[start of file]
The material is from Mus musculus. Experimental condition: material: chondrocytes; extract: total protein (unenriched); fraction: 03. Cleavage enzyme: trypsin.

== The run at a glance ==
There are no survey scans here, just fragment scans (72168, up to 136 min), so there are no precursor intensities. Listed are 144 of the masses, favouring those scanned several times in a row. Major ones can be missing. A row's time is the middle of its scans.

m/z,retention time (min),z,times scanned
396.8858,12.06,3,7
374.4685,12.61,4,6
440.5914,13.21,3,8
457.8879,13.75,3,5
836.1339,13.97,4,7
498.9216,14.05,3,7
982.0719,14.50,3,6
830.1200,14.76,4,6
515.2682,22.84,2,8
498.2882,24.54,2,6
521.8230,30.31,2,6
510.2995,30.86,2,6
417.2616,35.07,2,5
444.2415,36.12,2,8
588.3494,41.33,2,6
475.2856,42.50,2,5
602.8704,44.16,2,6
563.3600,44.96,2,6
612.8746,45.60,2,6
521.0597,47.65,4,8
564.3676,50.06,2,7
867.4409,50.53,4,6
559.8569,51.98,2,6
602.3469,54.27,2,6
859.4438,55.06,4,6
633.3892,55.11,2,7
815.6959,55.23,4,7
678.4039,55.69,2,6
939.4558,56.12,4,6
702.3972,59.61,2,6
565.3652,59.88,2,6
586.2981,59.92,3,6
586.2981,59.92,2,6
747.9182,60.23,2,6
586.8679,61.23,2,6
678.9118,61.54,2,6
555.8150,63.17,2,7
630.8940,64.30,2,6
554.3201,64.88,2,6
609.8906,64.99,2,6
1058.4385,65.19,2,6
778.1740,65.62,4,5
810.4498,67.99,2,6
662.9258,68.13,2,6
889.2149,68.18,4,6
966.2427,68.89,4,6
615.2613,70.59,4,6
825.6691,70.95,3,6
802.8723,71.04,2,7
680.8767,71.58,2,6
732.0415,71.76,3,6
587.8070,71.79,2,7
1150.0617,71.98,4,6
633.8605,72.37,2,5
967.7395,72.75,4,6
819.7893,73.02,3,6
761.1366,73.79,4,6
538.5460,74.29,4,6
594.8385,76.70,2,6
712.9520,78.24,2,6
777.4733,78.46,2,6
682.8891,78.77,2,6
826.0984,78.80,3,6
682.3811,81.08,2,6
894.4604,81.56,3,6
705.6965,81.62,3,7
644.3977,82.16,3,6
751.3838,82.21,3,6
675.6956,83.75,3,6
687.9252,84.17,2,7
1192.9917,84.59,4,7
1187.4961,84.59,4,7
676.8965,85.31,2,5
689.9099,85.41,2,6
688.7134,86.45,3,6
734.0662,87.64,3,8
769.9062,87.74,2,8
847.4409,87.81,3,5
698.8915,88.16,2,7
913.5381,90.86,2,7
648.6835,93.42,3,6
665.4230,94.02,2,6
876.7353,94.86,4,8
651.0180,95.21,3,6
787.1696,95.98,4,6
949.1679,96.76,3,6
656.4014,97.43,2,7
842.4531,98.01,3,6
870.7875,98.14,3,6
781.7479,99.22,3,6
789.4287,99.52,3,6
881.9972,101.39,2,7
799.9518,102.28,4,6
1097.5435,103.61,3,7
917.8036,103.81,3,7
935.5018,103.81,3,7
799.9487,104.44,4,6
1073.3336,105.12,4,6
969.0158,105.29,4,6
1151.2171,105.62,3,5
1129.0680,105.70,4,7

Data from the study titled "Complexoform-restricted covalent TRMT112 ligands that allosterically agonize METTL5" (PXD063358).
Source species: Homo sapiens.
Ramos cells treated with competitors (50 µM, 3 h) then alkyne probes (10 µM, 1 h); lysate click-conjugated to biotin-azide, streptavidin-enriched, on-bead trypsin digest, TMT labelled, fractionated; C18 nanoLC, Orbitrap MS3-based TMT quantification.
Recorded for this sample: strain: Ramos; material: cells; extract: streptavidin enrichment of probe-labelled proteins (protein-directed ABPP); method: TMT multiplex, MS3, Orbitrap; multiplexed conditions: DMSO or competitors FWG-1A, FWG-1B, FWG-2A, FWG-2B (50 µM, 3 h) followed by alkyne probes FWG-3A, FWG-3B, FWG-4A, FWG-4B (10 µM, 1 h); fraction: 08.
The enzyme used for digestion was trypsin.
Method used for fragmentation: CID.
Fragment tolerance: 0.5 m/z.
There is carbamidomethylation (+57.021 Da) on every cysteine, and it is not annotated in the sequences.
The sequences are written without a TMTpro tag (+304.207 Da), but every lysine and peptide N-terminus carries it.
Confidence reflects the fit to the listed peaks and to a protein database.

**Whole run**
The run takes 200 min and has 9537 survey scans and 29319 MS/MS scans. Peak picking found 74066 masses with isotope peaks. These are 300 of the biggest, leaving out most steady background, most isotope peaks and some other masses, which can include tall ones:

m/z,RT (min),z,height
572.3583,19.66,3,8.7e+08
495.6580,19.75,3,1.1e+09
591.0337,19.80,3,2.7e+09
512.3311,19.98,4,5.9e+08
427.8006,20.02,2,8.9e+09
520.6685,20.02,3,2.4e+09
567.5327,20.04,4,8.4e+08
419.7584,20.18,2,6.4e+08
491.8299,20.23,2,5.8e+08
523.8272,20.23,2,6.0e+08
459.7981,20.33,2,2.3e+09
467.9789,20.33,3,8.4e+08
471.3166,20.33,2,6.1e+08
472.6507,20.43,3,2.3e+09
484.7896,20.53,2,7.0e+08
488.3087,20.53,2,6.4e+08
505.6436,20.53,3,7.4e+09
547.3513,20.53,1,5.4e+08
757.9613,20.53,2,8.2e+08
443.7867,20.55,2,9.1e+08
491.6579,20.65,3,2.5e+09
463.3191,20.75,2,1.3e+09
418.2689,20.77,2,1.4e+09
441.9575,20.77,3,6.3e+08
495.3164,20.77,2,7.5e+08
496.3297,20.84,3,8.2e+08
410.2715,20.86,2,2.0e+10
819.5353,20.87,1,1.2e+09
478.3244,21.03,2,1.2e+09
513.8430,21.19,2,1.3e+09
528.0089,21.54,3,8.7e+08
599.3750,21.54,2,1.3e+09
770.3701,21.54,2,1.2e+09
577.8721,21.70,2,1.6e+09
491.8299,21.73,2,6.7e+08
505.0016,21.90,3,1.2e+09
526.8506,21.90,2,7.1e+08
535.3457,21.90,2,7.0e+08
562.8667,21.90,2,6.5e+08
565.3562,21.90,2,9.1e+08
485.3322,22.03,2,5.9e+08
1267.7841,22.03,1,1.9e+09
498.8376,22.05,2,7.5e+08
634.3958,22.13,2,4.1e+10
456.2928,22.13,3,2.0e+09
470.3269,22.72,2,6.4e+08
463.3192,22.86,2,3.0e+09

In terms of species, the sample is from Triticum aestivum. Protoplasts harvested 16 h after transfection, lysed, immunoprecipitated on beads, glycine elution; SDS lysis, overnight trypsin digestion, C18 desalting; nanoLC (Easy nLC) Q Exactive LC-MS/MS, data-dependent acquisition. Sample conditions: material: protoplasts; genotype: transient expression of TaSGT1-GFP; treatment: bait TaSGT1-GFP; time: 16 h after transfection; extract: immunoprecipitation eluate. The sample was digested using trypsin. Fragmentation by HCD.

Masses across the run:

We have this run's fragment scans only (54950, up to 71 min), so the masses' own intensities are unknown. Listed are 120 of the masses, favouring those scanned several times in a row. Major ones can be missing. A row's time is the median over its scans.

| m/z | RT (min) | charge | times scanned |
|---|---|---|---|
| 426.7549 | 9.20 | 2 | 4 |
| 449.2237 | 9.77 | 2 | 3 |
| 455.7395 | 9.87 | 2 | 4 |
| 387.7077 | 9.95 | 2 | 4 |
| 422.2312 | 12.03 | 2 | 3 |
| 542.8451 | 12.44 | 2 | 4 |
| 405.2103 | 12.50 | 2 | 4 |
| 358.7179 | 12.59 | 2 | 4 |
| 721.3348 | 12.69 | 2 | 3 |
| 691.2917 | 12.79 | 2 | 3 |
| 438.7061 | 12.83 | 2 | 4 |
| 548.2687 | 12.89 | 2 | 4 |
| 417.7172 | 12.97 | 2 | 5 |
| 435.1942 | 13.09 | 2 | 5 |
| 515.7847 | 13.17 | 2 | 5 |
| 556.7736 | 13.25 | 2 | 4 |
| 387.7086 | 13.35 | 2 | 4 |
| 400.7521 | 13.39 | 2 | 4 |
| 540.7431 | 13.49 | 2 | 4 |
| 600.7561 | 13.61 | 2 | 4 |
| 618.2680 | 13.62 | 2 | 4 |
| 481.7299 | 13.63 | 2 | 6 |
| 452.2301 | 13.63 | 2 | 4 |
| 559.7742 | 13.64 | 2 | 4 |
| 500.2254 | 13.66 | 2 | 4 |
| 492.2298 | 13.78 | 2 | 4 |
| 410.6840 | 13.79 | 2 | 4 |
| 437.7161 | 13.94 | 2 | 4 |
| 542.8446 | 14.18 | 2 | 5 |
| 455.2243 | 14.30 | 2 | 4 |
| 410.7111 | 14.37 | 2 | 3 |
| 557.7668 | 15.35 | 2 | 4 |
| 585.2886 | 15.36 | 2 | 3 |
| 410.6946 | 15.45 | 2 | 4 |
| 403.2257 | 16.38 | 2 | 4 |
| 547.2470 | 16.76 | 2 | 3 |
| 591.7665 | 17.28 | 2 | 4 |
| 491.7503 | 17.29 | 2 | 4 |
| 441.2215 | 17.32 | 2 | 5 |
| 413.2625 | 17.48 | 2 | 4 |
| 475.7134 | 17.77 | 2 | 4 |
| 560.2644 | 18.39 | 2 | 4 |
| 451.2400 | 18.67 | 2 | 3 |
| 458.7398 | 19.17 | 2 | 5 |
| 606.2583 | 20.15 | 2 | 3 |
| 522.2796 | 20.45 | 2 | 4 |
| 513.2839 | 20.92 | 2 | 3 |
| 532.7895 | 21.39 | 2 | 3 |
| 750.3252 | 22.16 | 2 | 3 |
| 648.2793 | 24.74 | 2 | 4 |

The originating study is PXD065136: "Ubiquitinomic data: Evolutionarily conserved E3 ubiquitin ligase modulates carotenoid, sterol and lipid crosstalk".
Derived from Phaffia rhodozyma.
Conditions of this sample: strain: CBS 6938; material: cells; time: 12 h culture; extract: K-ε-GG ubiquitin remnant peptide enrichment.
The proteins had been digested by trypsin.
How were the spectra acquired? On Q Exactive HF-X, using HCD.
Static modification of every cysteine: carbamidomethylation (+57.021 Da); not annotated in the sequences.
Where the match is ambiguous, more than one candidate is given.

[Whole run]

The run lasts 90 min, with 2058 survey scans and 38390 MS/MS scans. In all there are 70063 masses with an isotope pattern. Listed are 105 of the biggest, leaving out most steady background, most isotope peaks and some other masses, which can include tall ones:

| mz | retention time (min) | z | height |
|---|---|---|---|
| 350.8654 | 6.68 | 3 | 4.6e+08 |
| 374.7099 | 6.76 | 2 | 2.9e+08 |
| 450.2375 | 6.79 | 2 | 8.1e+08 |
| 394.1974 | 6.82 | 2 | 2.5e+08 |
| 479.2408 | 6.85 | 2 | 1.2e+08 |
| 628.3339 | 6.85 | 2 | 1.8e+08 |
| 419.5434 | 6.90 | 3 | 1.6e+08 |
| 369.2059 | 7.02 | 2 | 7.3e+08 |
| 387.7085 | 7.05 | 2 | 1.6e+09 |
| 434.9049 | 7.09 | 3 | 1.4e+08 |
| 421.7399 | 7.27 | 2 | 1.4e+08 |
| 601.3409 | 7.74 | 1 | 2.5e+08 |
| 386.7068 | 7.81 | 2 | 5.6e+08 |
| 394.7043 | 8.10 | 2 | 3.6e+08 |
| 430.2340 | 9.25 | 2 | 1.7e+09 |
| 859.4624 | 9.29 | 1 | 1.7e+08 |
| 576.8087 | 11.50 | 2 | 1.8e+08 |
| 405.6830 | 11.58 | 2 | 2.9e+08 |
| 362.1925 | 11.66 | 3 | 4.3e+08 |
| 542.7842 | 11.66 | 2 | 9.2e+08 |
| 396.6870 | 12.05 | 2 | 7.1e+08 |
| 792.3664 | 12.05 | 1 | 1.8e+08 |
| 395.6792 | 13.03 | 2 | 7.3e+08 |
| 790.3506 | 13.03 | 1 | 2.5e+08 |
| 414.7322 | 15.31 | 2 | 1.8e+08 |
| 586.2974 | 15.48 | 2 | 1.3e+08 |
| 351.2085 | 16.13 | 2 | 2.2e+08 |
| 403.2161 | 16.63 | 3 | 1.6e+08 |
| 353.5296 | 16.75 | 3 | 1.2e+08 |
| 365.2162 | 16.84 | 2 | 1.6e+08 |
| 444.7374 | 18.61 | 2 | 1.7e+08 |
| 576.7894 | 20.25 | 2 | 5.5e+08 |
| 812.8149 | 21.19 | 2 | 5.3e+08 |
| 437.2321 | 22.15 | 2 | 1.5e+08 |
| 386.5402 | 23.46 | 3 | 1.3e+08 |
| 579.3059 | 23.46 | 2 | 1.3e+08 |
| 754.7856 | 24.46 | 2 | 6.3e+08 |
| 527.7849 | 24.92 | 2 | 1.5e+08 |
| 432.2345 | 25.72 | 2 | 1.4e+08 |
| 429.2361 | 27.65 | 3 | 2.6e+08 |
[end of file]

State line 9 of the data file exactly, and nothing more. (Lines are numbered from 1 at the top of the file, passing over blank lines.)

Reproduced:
836.1339,13.97,4,7